Sunday, October 02, 2005

Still making my way through KUSHIEL’S DART—on page 700, if you can believe it. It’s an involving read for the most part. The characters are complex and we ‘see’ them change and grow due to circumstances and their own behaviour.

No character is all good or all bad, and many times we see them warring with both sides of their personality, or reveling in it, with the odd time where they surprise themselves with a decision. But not for a moment are these surprise actions ‘far fetched’ or out of character; the impulse behind the decision is solid usually revealed at some point.

The other thing about this story, is that it moves. With a 900 pager there are scenes that, in mho, could have been ‘edited’ some way or presented differently so the page count would be lessened. But that’s just me. And, admittedly some of the historical and political details and the many machinations are going right over my head. But I get the gist, and that’s all that's required. Also, some parts of the phrasing are a twee bit awkward, but fall in line perfectly with the tone and voice of the book/times/narrator, so no real quibble there.

It all works because of the really big thing that is put to play so beautifully in this book: Tension.

It’s layered in everywhere and in every guise, with varying degrees – sexual and/or romantic tension, as well as tension within the general interaction between all the characters, primary and secondary. There’s also several intrigues and mysteries on many levels (personal and re larger background/backstory events).

Some writers will introduce a character and by the end of chapter 3, if that long, we know just about every darn thing about that character because the author has used some combination of info dump, internal musing, and dialogue to tell us everything. Why do they do that?

Even though the reader does want to know everything about the character, they don’t. Not really. Sure they want to ‘root’ for the character, but more importantly they want to be intrigue by him or her.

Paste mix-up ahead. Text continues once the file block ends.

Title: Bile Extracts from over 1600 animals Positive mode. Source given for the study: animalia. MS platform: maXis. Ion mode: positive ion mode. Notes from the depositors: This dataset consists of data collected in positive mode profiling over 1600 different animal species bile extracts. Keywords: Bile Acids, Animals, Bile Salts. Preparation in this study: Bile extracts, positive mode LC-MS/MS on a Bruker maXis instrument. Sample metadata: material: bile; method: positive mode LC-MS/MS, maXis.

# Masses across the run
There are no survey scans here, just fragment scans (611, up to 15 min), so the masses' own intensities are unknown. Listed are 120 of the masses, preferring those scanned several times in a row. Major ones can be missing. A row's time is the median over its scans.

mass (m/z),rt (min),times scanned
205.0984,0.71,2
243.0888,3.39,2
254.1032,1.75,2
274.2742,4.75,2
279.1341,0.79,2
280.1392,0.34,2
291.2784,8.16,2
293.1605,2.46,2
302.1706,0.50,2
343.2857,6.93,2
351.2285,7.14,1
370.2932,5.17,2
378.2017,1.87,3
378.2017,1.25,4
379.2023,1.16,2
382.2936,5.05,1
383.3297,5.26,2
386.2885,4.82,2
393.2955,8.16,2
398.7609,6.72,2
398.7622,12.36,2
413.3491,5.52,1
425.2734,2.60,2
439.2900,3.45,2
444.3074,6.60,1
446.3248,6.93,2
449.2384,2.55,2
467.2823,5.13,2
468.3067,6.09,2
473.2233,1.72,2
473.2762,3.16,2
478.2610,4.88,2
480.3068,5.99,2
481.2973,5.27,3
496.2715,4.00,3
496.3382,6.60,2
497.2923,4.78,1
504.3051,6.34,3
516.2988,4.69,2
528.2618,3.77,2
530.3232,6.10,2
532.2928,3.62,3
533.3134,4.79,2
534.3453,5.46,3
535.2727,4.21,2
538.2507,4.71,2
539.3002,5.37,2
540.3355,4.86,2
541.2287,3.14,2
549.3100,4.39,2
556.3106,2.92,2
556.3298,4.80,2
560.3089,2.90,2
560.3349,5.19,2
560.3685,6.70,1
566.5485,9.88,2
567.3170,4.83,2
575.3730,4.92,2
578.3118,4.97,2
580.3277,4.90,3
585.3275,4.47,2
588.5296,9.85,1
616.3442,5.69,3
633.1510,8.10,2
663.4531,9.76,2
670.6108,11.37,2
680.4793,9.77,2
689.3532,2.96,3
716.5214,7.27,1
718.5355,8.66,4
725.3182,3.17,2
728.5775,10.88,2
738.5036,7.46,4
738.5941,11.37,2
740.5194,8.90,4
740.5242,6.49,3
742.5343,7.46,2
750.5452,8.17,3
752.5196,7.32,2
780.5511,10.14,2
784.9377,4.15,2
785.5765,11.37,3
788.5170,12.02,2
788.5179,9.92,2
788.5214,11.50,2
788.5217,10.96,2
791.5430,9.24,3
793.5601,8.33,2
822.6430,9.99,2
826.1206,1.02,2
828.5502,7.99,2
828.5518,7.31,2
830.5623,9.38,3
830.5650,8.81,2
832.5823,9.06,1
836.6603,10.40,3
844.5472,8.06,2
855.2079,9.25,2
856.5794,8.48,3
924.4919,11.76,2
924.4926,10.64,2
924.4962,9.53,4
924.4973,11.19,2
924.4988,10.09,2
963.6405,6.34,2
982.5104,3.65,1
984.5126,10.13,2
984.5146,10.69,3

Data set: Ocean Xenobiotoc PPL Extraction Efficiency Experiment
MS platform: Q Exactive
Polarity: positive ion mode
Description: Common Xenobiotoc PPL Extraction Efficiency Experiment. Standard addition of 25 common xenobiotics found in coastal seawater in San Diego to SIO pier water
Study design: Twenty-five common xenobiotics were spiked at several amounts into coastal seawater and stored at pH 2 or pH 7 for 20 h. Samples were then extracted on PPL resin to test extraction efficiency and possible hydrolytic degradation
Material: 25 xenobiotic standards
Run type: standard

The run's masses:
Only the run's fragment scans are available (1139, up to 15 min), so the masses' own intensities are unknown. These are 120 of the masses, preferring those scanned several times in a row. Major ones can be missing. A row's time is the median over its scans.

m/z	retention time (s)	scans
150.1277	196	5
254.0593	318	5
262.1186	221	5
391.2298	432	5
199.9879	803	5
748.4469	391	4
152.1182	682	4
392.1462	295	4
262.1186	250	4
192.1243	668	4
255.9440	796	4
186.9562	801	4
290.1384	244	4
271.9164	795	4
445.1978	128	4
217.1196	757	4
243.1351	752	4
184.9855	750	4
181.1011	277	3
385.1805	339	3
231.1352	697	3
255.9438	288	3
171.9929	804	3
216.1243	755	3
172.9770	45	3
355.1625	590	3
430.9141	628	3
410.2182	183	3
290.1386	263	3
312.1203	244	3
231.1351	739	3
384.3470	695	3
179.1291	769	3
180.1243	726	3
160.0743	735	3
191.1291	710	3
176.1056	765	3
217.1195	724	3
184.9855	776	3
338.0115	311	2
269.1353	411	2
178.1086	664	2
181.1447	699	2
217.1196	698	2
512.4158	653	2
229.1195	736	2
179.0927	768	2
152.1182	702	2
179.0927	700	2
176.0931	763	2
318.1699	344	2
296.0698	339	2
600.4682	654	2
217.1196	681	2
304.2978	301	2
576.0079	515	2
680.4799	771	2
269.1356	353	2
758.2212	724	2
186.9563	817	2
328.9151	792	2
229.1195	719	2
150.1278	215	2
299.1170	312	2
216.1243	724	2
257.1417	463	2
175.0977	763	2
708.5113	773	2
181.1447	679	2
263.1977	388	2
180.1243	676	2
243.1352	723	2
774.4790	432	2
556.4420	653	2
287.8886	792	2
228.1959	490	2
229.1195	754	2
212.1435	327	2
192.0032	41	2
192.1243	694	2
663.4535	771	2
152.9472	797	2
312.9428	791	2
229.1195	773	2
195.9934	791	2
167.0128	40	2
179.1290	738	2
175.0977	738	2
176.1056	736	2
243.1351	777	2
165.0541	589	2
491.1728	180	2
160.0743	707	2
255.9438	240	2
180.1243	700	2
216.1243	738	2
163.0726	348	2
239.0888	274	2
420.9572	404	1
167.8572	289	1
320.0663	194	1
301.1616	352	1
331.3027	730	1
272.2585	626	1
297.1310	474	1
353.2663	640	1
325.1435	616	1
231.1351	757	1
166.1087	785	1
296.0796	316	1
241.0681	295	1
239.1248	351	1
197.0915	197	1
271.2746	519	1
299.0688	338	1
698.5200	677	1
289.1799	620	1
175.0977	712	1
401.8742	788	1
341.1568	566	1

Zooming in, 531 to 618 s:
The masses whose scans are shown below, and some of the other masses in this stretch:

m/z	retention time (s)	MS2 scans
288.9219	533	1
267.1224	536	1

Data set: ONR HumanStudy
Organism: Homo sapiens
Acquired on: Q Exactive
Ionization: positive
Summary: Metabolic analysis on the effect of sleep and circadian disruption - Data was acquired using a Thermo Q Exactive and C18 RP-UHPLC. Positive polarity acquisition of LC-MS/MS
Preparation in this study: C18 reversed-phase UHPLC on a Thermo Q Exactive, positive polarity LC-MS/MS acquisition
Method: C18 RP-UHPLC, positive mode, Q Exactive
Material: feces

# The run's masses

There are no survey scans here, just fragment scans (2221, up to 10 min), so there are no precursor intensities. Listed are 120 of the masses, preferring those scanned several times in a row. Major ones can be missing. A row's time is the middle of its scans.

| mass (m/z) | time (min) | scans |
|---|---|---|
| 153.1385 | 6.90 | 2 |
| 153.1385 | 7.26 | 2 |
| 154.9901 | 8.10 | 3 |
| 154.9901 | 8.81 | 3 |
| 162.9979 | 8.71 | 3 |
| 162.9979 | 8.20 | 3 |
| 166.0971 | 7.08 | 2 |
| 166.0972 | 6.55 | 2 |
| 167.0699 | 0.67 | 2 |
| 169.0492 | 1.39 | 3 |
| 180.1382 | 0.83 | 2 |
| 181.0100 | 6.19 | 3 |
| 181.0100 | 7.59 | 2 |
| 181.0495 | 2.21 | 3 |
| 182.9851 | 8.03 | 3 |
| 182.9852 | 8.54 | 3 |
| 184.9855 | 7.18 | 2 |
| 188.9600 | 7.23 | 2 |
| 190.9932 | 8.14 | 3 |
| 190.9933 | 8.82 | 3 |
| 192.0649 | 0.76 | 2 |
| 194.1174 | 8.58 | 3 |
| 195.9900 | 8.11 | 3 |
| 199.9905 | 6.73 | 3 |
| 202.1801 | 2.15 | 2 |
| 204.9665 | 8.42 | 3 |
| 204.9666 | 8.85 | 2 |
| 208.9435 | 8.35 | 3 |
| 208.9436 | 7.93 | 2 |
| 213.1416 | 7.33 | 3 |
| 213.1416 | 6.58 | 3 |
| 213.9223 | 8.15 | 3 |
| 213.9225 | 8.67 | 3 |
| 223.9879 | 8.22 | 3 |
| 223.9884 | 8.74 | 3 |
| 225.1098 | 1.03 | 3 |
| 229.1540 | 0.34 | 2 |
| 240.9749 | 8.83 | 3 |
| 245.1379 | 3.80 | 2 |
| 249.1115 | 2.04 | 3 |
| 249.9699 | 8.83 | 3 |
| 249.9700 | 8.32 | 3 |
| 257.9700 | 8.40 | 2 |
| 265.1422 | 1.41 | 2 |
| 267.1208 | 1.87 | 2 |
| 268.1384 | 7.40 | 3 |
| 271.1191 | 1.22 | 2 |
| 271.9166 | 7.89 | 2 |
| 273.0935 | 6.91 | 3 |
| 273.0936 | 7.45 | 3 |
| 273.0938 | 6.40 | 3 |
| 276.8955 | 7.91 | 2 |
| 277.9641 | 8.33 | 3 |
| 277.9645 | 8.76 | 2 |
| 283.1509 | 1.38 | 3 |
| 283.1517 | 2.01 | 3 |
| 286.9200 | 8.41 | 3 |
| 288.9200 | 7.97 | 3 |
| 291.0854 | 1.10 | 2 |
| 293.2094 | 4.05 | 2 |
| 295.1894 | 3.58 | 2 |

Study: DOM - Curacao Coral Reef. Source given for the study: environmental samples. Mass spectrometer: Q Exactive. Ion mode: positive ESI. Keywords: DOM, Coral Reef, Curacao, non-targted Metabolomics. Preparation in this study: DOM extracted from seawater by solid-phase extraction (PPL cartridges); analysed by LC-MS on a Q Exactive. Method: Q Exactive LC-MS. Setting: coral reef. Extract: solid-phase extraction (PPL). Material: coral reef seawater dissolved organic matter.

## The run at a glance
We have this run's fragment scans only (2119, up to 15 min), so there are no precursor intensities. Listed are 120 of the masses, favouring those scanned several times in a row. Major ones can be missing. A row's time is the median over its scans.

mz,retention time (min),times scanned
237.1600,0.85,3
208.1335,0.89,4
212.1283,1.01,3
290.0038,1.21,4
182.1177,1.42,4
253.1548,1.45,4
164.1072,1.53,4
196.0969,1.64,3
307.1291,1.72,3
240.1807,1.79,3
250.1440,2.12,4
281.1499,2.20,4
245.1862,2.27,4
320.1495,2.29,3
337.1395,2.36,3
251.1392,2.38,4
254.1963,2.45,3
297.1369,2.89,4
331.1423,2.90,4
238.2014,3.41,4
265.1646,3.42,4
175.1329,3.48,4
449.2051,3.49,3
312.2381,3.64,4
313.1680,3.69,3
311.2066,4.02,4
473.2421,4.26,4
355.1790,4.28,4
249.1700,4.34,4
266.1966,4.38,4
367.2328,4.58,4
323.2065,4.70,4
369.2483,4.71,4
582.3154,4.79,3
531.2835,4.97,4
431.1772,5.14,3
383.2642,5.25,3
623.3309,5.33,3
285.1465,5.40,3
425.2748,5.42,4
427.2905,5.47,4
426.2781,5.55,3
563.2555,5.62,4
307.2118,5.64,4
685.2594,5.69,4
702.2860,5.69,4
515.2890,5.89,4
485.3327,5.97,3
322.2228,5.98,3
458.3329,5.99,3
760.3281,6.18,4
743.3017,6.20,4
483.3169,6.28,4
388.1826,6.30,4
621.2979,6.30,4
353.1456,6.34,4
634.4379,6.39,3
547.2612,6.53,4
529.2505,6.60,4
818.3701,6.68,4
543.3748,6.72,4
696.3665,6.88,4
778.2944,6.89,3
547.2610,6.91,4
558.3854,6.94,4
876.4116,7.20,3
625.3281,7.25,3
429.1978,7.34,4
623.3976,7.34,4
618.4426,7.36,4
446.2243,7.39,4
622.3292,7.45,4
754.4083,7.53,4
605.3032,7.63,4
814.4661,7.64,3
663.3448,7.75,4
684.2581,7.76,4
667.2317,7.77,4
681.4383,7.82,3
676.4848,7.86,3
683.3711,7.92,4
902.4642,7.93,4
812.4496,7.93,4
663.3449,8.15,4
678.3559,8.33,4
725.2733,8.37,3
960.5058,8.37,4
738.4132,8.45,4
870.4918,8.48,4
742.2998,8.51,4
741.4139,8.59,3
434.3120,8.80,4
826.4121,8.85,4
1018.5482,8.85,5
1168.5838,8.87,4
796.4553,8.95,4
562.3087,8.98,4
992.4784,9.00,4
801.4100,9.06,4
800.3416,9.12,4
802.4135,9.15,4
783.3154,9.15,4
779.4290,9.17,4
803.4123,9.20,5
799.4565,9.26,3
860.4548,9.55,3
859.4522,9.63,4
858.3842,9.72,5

They want to know what will happen *next*, what the character will do *next*, what is the character capable of and why are they able to be/react in such a way. If the reader isn’t interested enough to be asking these questions, or receives the answer to them too soon, they’ll put the book down, savvy?

Don’t sell the cow right off the bat, just offer up steady sips of milk (for the entire duration of the story).

Let the mystery of who the character is unravel by mainly ‘seeing’ them in action, combined with some back story, introspection, and through dialogue.

Another type of tension comes from the complexity of characterization. Super-duper nice characters are boring and unreal. They offer no conflict to the other characters, and none to themselves either, meaning there will be little propulsion (tension) to story and very weak character growth within the book.

Let your character have ‘genuinely’ unlikable characteristics. Someone who is pig-headed and arrogant in something, will also be honorable and steadfast in another light. They’re pretty much the same characteristics just at a different range on the scale, or viewed from a different point of view.